The confrontation made her divine body tremble in pain. It was the pain of a cold and hot meeting, the pain of two rocks being smashed together and ground to dust. Their forms undulated and rippled in a tempest of power.

And Vin drove on.

Preservation could never destroy you! she thought, almost screaming it against the agony. He could only protect. That’s why he needed to create humankind. All along, Ruin, this was part of his plan!

He didn’t give up part of himself, making himself weaker, simply so that he could create intelligent life! He knew he needed something of both Preservation and of Ruin. Something that could both protect and destroy. Something that could destroy to protect.

He gave up his power at the Well, and into the mists, giving it to us so that we could take it. He always intended this to happen. You think this was your plan? It was his. His all along.

Ruin cried out. Still, she drove on.

You created the thing that can kill you, Ruin, Vin said. And you just made one huge final mistake. You shouldn’t have killed Elend.

You see, he was the only reason I had left to live.

She didn’t shy back, though the conflict of opposites ripped her apart. Ruin screamed in terror as the force of her power completely melded with Ruin’s.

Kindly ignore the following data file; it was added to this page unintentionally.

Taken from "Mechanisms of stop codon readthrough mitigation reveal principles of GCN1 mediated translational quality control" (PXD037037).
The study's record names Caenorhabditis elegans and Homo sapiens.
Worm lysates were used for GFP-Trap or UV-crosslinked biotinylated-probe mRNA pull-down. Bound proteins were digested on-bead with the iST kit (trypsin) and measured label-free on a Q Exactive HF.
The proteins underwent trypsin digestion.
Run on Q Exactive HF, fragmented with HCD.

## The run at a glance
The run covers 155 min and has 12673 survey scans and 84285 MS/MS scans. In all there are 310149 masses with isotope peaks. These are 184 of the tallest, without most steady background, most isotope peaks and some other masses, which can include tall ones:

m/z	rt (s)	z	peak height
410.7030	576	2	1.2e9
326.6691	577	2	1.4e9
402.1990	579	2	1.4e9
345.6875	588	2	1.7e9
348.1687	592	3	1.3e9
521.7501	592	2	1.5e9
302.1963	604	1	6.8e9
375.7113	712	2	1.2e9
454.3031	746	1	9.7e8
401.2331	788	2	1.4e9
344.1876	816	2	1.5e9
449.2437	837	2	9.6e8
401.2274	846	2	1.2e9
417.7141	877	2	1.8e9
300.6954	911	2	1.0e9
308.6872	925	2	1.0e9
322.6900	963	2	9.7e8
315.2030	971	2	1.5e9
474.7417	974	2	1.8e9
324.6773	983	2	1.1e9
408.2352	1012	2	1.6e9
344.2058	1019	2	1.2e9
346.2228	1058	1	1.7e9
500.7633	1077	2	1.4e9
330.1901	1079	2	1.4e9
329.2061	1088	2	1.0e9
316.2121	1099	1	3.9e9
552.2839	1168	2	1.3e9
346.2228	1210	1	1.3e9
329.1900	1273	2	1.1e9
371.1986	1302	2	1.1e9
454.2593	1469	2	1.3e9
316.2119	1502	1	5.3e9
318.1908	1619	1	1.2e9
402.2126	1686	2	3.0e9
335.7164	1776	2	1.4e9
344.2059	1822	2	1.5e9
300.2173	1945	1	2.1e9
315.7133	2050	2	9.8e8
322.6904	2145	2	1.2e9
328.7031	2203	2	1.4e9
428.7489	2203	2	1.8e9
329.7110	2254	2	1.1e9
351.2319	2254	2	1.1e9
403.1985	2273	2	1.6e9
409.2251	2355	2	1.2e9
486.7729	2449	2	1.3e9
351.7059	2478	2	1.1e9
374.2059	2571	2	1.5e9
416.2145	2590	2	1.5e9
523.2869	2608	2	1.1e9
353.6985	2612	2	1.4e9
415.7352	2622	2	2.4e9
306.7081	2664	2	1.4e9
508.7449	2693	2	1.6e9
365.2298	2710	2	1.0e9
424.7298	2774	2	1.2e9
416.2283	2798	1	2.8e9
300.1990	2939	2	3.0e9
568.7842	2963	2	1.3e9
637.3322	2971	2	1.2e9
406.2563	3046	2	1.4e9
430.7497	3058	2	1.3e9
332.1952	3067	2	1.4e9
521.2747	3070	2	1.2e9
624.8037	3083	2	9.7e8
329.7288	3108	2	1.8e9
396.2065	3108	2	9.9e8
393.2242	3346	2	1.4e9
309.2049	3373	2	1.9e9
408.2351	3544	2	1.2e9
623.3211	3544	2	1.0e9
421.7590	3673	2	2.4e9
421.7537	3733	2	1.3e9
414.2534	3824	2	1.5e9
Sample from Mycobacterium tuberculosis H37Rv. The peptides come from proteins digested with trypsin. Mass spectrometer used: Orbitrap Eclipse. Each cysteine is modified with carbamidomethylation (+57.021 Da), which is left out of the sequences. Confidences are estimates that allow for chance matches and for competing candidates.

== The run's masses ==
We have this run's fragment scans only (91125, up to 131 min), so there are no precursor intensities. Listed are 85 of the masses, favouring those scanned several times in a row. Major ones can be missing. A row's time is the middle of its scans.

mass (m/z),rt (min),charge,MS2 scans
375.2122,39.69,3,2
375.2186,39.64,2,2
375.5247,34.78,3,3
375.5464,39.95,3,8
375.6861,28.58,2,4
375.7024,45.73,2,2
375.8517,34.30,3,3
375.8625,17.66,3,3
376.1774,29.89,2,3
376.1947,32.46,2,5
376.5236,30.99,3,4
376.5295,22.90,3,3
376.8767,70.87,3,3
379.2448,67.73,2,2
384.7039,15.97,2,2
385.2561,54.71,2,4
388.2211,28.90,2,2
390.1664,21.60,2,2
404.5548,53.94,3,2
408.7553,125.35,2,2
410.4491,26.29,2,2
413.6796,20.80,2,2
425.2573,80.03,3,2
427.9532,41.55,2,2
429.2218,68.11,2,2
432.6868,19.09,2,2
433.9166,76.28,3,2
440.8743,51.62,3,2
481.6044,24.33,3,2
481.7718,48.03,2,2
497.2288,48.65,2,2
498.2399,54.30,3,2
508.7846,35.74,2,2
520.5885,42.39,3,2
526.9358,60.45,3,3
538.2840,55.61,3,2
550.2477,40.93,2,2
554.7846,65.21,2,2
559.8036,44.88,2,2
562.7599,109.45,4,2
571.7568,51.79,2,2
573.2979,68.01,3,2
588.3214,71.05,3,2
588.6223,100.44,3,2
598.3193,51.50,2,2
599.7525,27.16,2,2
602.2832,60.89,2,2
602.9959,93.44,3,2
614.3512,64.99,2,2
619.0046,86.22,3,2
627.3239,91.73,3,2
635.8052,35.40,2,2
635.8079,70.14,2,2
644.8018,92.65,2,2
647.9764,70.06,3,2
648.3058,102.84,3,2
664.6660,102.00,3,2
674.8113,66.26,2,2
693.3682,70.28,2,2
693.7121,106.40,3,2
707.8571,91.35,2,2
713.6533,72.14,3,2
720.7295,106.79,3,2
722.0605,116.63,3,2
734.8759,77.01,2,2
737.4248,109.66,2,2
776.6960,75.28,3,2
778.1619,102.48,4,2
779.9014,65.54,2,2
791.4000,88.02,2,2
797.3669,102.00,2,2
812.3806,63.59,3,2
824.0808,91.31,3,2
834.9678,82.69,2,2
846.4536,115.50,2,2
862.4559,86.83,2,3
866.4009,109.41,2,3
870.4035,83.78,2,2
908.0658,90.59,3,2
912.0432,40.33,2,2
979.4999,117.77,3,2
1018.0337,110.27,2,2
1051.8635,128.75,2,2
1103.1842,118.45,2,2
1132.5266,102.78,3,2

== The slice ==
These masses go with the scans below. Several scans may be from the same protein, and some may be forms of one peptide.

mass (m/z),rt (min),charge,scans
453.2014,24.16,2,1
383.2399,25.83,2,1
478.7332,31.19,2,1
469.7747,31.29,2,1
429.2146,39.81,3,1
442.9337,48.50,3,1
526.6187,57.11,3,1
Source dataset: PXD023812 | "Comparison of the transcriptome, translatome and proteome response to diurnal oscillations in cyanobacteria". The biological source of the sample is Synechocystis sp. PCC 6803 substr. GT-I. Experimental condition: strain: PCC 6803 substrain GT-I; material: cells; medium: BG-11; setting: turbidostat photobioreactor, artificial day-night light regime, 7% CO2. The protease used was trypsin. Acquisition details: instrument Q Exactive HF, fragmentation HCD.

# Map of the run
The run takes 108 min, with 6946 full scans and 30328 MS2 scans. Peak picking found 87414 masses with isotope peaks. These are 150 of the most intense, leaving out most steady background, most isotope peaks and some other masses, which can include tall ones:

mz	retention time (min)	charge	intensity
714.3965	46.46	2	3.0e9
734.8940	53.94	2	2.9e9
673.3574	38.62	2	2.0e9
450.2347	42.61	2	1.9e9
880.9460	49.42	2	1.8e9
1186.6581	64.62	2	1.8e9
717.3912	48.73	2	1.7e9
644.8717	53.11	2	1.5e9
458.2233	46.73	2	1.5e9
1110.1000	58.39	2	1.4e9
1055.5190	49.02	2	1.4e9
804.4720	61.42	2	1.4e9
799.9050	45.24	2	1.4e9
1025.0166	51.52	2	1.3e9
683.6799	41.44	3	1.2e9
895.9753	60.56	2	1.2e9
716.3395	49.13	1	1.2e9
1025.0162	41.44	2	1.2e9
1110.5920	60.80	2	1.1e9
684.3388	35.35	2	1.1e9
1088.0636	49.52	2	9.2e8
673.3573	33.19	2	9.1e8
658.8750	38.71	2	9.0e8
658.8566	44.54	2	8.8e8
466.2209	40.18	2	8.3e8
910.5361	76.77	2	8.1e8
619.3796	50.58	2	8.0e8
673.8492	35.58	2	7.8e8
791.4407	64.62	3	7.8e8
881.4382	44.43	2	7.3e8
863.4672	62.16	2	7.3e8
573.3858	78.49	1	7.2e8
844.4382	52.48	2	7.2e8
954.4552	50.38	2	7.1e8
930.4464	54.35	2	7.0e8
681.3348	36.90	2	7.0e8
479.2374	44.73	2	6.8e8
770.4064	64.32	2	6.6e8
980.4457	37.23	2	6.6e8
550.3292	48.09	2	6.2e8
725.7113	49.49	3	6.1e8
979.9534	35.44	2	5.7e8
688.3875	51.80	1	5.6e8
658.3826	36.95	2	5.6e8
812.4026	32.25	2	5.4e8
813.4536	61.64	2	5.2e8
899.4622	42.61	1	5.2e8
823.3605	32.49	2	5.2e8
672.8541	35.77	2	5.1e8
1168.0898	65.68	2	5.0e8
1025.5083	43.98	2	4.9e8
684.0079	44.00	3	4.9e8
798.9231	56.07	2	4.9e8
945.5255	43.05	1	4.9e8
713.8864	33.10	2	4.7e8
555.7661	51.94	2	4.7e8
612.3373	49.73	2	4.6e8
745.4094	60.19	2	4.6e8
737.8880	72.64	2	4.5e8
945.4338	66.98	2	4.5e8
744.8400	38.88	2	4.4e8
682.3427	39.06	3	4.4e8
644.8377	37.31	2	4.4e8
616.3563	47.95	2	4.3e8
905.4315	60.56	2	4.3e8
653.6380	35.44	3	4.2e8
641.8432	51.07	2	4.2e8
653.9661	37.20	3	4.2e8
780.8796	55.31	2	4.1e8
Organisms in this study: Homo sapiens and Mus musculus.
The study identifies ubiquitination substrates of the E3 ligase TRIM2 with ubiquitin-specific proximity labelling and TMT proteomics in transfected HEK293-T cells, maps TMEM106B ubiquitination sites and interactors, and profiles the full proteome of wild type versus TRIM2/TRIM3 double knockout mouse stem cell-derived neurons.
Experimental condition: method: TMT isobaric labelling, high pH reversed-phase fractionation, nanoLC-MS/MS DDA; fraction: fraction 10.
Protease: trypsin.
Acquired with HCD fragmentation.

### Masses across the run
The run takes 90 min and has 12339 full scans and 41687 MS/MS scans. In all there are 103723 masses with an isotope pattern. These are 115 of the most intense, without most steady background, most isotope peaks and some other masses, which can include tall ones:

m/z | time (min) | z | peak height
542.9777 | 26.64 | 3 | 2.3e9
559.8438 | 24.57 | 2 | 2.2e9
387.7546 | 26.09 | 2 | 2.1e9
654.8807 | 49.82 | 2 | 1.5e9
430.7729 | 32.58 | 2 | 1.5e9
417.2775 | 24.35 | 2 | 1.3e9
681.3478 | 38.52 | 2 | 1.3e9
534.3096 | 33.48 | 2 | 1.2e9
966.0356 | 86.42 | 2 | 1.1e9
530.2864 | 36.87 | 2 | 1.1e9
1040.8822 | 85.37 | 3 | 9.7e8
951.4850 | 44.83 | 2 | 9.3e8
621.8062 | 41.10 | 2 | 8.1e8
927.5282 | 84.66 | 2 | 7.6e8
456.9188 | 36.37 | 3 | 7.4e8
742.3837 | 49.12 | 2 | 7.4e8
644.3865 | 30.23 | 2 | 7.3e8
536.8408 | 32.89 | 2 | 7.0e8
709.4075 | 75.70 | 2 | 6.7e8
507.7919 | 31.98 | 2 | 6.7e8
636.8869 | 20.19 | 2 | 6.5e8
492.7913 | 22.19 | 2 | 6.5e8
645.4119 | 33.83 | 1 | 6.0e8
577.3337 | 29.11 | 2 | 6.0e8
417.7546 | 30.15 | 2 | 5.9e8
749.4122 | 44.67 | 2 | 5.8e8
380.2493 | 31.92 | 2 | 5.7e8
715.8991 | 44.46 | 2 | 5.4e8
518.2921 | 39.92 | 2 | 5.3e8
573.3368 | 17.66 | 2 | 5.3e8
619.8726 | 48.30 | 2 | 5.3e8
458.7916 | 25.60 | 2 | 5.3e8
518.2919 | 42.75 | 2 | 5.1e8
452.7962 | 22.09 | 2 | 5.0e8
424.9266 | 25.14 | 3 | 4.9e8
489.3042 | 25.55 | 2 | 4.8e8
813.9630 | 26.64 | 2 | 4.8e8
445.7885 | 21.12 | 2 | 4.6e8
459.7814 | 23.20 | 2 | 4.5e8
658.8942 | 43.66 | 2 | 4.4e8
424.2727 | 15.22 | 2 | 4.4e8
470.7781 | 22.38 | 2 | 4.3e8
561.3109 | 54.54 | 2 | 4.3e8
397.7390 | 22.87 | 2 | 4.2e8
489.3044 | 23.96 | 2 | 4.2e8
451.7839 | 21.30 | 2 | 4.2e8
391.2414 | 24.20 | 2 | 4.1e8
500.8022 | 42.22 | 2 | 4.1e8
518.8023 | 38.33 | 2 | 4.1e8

Her consciousness—now formed and saturated with Preservation—moved to touch that of Ruin. Neither would yield. And, with a surge of power, Vin bid farewell to the world, then pulled Ruin into the abyss with her.

Their two minds puffed away, like mist under a hot sun.

Once Vin died, the end came quickly. We were not prepared for it—but even all of the Lord Ruler’s planning could not have prepared us for this. How did one prepare for the end of the world itself?


SAZED WATCHED QUIETLY from the mouth of the cavern. Outside, the koloss raged and stomped about, looking c1onfused. Most of the men who had been watching with Sazed had fled. Even most of the soldiers had retreated into the caverns, calling him a fool for waiting. Only General Demoux, who had managed to crawl back to the cavern after his atium ran out, remained, just a few steps into the tunnel. The man was bloody, his arm ending in a tourniquet, his leg crushed. He coughed quietly, waiting for Aslydin to return with more bandages.